1 of 52 in my 2011 book blogging challenge.
Sarah’s Key is not quite what I expected, or maybe it is what I expected but not what I hoped. It’s about a little Jewish girl who survives the Holocaust in France. The storyline is certainly compelling and heart-wrenching, but the writing style leaves something to be desired.
This is light reading about a heavy topic. I found it melodramatic in all the wrong places and understated in equally wrong places. I was still absorbed by it, and I will still carry this story with me for quite some time. I don’t want to drop any spoilers here, so I’ll just say that what the little girl goes through is haunting. Beyond haunting. It’s the kind of thing that couldn’t even be your worst nightmare because you wouldn’t know to think of it.
I learned from this book. It made me think. It made me wonder how often this very thing happened…and I think I do have to go with a spoiler now after all. Sarah’s little brother is locked in a secret compartment to hide him from the French police in occupied Paris, but then the whole family is rounded up and carted off to a camp where no one is able to get back to save the child.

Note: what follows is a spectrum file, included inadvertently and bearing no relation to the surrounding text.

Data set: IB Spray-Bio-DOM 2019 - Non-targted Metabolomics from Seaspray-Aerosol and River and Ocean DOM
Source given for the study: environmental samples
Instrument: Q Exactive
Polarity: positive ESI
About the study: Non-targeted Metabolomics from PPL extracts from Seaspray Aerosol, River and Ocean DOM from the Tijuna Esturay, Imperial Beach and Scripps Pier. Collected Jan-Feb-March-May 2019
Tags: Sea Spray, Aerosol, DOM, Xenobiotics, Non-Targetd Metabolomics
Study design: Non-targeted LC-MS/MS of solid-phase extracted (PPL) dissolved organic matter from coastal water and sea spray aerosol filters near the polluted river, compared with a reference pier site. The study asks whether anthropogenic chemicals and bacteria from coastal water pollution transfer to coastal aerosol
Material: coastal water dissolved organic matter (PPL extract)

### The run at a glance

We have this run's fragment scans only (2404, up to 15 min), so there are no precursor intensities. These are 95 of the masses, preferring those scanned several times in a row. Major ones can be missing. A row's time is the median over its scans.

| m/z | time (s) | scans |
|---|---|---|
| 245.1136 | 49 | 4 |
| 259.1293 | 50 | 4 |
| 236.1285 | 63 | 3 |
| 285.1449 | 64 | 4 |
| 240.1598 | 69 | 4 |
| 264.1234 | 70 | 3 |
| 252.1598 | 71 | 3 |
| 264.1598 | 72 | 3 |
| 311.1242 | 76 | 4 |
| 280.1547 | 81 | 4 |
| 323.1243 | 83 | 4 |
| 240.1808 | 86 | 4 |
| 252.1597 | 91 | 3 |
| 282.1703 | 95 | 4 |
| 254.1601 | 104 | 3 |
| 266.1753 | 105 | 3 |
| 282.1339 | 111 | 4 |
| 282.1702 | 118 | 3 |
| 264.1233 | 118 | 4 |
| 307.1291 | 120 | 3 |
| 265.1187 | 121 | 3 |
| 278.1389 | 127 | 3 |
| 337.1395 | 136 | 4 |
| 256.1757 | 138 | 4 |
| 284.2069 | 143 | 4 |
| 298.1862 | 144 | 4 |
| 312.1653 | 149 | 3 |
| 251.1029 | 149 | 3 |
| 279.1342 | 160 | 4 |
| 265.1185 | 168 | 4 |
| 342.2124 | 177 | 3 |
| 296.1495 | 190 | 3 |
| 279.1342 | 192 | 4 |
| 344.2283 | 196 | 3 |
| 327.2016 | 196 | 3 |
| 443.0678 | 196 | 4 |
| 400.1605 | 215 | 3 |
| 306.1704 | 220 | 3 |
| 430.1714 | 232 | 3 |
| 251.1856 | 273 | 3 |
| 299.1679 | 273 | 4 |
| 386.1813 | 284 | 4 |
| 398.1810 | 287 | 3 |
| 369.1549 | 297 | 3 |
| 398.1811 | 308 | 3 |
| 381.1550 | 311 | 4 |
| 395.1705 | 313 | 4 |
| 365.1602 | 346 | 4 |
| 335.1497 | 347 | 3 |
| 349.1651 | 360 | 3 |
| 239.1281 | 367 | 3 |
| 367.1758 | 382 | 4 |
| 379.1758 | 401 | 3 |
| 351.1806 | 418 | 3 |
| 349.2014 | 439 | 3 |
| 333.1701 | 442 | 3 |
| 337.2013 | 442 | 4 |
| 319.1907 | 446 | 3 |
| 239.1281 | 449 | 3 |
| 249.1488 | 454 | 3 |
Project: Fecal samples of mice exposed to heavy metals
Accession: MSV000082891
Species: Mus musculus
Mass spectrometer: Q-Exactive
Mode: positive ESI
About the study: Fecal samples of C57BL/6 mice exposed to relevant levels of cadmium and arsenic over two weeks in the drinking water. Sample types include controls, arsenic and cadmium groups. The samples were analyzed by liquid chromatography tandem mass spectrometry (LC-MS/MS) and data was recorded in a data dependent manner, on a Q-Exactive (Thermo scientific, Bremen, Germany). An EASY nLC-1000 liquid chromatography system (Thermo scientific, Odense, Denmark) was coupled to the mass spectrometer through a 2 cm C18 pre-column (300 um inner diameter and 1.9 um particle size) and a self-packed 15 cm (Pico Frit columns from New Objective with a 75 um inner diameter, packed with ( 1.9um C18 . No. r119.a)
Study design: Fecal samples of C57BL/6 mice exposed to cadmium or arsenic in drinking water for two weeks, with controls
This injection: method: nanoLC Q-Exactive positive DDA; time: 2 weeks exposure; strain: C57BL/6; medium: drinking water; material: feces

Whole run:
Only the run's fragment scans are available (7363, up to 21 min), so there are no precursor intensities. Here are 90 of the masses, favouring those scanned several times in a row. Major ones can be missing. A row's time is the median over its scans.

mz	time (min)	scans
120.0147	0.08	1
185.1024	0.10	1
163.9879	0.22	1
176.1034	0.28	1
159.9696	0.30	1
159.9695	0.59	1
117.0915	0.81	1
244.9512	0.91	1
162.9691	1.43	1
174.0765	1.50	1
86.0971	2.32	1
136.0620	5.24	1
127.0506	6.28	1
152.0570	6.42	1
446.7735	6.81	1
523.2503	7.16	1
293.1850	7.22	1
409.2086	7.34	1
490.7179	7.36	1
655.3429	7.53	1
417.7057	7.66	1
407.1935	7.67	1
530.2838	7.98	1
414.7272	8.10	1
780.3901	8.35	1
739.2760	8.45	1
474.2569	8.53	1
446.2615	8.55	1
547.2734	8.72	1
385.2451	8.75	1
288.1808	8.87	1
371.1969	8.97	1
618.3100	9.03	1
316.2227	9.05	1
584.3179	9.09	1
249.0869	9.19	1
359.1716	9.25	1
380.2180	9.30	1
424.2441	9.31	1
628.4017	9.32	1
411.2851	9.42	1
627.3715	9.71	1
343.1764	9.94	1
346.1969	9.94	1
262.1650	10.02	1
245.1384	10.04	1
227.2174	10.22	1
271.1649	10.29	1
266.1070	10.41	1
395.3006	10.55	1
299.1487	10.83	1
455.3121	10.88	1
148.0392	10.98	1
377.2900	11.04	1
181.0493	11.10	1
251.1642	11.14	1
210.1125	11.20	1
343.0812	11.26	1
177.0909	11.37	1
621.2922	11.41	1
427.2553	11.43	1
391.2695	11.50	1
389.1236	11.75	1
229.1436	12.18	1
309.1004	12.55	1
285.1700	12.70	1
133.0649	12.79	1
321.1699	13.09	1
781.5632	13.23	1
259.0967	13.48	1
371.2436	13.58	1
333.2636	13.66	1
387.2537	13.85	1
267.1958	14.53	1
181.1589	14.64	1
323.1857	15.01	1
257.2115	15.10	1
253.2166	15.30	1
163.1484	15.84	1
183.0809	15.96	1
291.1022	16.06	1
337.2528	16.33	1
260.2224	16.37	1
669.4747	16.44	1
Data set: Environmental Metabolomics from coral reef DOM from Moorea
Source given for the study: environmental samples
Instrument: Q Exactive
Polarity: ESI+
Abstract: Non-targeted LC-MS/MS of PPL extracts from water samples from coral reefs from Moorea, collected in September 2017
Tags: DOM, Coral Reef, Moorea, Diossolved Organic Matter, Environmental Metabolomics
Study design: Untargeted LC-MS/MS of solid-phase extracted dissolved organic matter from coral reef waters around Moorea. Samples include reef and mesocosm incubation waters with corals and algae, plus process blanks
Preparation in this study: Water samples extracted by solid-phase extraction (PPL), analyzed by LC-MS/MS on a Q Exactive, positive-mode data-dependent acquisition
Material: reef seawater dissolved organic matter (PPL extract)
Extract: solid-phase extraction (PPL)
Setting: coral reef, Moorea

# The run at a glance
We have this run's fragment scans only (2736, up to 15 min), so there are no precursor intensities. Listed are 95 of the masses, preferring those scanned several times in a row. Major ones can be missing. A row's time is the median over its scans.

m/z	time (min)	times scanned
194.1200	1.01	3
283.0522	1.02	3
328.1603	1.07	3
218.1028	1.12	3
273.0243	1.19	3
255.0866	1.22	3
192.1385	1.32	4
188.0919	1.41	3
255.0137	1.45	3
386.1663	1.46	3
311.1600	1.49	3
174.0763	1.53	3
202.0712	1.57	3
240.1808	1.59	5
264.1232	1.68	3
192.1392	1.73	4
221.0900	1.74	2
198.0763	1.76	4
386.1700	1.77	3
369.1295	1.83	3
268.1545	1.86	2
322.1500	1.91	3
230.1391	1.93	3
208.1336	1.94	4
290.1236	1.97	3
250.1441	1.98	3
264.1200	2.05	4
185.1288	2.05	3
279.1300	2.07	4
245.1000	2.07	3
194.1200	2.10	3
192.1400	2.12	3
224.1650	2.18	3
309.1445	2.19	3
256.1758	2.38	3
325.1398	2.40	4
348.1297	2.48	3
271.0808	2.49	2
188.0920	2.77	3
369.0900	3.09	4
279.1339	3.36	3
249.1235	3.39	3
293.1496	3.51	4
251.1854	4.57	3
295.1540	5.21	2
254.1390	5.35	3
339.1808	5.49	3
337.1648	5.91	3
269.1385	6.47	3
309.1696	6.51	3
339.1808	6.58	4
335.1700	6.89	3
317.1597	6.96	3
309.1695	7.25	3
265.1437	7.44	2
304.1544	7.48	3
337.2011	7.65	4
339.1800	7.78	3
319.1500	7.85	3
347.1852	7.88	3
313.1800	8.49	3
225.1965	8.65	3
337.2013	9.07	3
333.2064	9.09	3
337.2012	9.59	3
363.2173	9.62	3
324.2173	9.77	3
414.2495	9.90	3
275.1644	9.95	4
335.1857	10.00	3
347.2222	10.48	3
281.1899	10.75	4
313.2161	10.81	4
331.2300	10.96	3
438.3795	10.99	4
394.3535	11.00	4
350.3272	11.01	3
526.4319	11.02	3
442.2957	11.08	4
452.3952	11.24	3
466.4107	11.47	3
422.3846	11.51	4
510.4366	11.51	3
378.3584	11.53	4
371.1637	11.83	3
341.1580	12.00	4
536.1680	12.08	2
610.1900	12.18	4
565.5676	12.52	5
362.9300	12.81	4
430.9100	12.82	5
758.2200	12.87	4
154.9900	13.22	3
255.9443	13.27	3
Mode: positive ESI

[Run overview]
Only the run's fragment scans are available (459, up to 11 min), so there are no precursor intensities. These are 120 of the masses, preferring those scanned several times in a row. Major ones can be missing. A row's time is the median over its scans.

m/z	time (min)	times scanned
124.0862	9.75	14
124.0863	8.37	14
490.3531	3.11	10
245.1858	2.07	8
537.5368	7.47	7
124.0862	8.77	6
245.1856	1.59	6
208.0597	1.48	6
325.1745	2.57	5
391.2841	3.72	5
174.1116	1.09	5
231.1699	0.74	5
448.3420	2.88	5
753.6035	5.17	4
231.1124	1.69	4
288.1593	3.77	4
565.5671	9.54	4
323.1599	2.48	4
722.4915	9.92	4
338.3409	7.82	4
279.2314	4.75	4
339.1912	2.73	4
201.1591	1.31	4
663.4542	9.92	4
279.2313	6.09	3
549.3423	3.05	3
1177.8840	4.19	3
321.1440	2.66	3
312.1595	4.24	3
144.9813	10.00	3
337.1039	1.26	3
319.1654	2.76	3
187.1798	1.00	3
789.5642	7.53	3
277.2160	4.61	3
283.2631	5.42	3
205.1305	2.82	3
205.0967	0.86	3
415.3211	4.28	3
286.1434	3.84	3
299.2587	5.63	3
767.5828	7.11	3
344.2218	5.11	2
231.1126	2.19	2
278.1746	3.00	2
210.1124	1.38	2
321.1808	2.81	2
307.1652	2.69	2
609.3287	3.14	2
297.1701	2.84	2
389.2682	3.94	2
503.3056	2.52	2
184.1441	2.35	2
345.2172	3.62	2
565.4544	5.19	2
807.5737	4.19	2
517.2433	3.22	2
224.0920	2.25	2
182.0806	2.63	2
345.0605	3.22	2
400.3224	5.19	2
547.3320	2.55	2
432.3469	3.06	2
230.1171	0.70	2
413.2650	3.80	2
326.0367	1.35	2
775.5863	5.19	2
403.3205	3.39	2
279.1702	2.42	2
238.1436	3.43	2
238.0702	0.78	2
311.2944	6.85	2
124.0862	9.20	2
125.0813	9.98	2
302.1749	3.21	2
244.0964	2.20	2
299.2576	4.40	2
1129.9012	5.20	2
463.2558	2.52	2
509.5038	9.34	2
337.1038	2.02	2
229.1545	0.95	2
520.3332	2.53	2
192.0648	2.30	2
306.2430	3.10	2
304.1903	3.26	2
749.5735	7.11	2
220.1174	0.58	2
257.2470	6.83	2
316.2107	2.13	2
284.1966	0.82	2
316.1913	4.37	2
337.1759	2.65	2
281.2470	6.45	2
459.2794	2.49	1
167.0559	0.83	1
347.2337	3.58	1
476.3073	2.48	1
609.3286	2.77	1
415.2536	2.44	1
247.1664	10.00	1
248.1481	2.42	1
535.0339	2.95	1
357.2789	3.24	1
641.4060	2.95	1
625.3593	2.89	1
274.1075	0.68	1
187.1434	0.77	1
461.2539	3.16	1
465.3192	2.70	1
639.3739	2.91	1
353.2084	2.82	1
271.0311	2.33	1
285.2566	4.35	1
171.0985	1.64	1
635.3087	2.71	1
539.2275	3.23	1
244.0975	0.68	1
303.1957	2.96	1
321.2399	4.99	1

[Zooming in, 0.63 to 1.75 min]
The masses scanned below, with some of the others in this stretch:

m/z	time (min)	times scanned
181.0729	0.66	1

Though this is fiction, that sort of thing must have happened in those days, and you aren’t really human if the possibility doesn’t leave you disturbed beyond measure. It is disturbing, but it is the kind of disturbing that makes me glad I was exposed to it, that I had to think about it. We all need to think about these things, to dwell on them over and over so as to recognize the makings of true atrocity when we see them.
Even though the book centers around this horror of the Holocaust, though, we are buffered somewhat from its impact by the fact that much of the narrative is told from the point of view of a journalist researching Sarah’s story many years later. Julia Jarmond, the journalist, has her own story interwoven with her exploration of the past. She has her own problems, and her story is interesting enough.
I just felt like we got too much emotional drama on Julia’s part and not enough stark reality on Sarah’s part in this book. Basically, Julia’s adjectives got on my nerves. She spent too much time telling us, rather than showing us, that people were emotionally overwrought.
I give it three stars. I enjoyed it, but I don’t think it measures up to what I expect of a book about the Holocaust.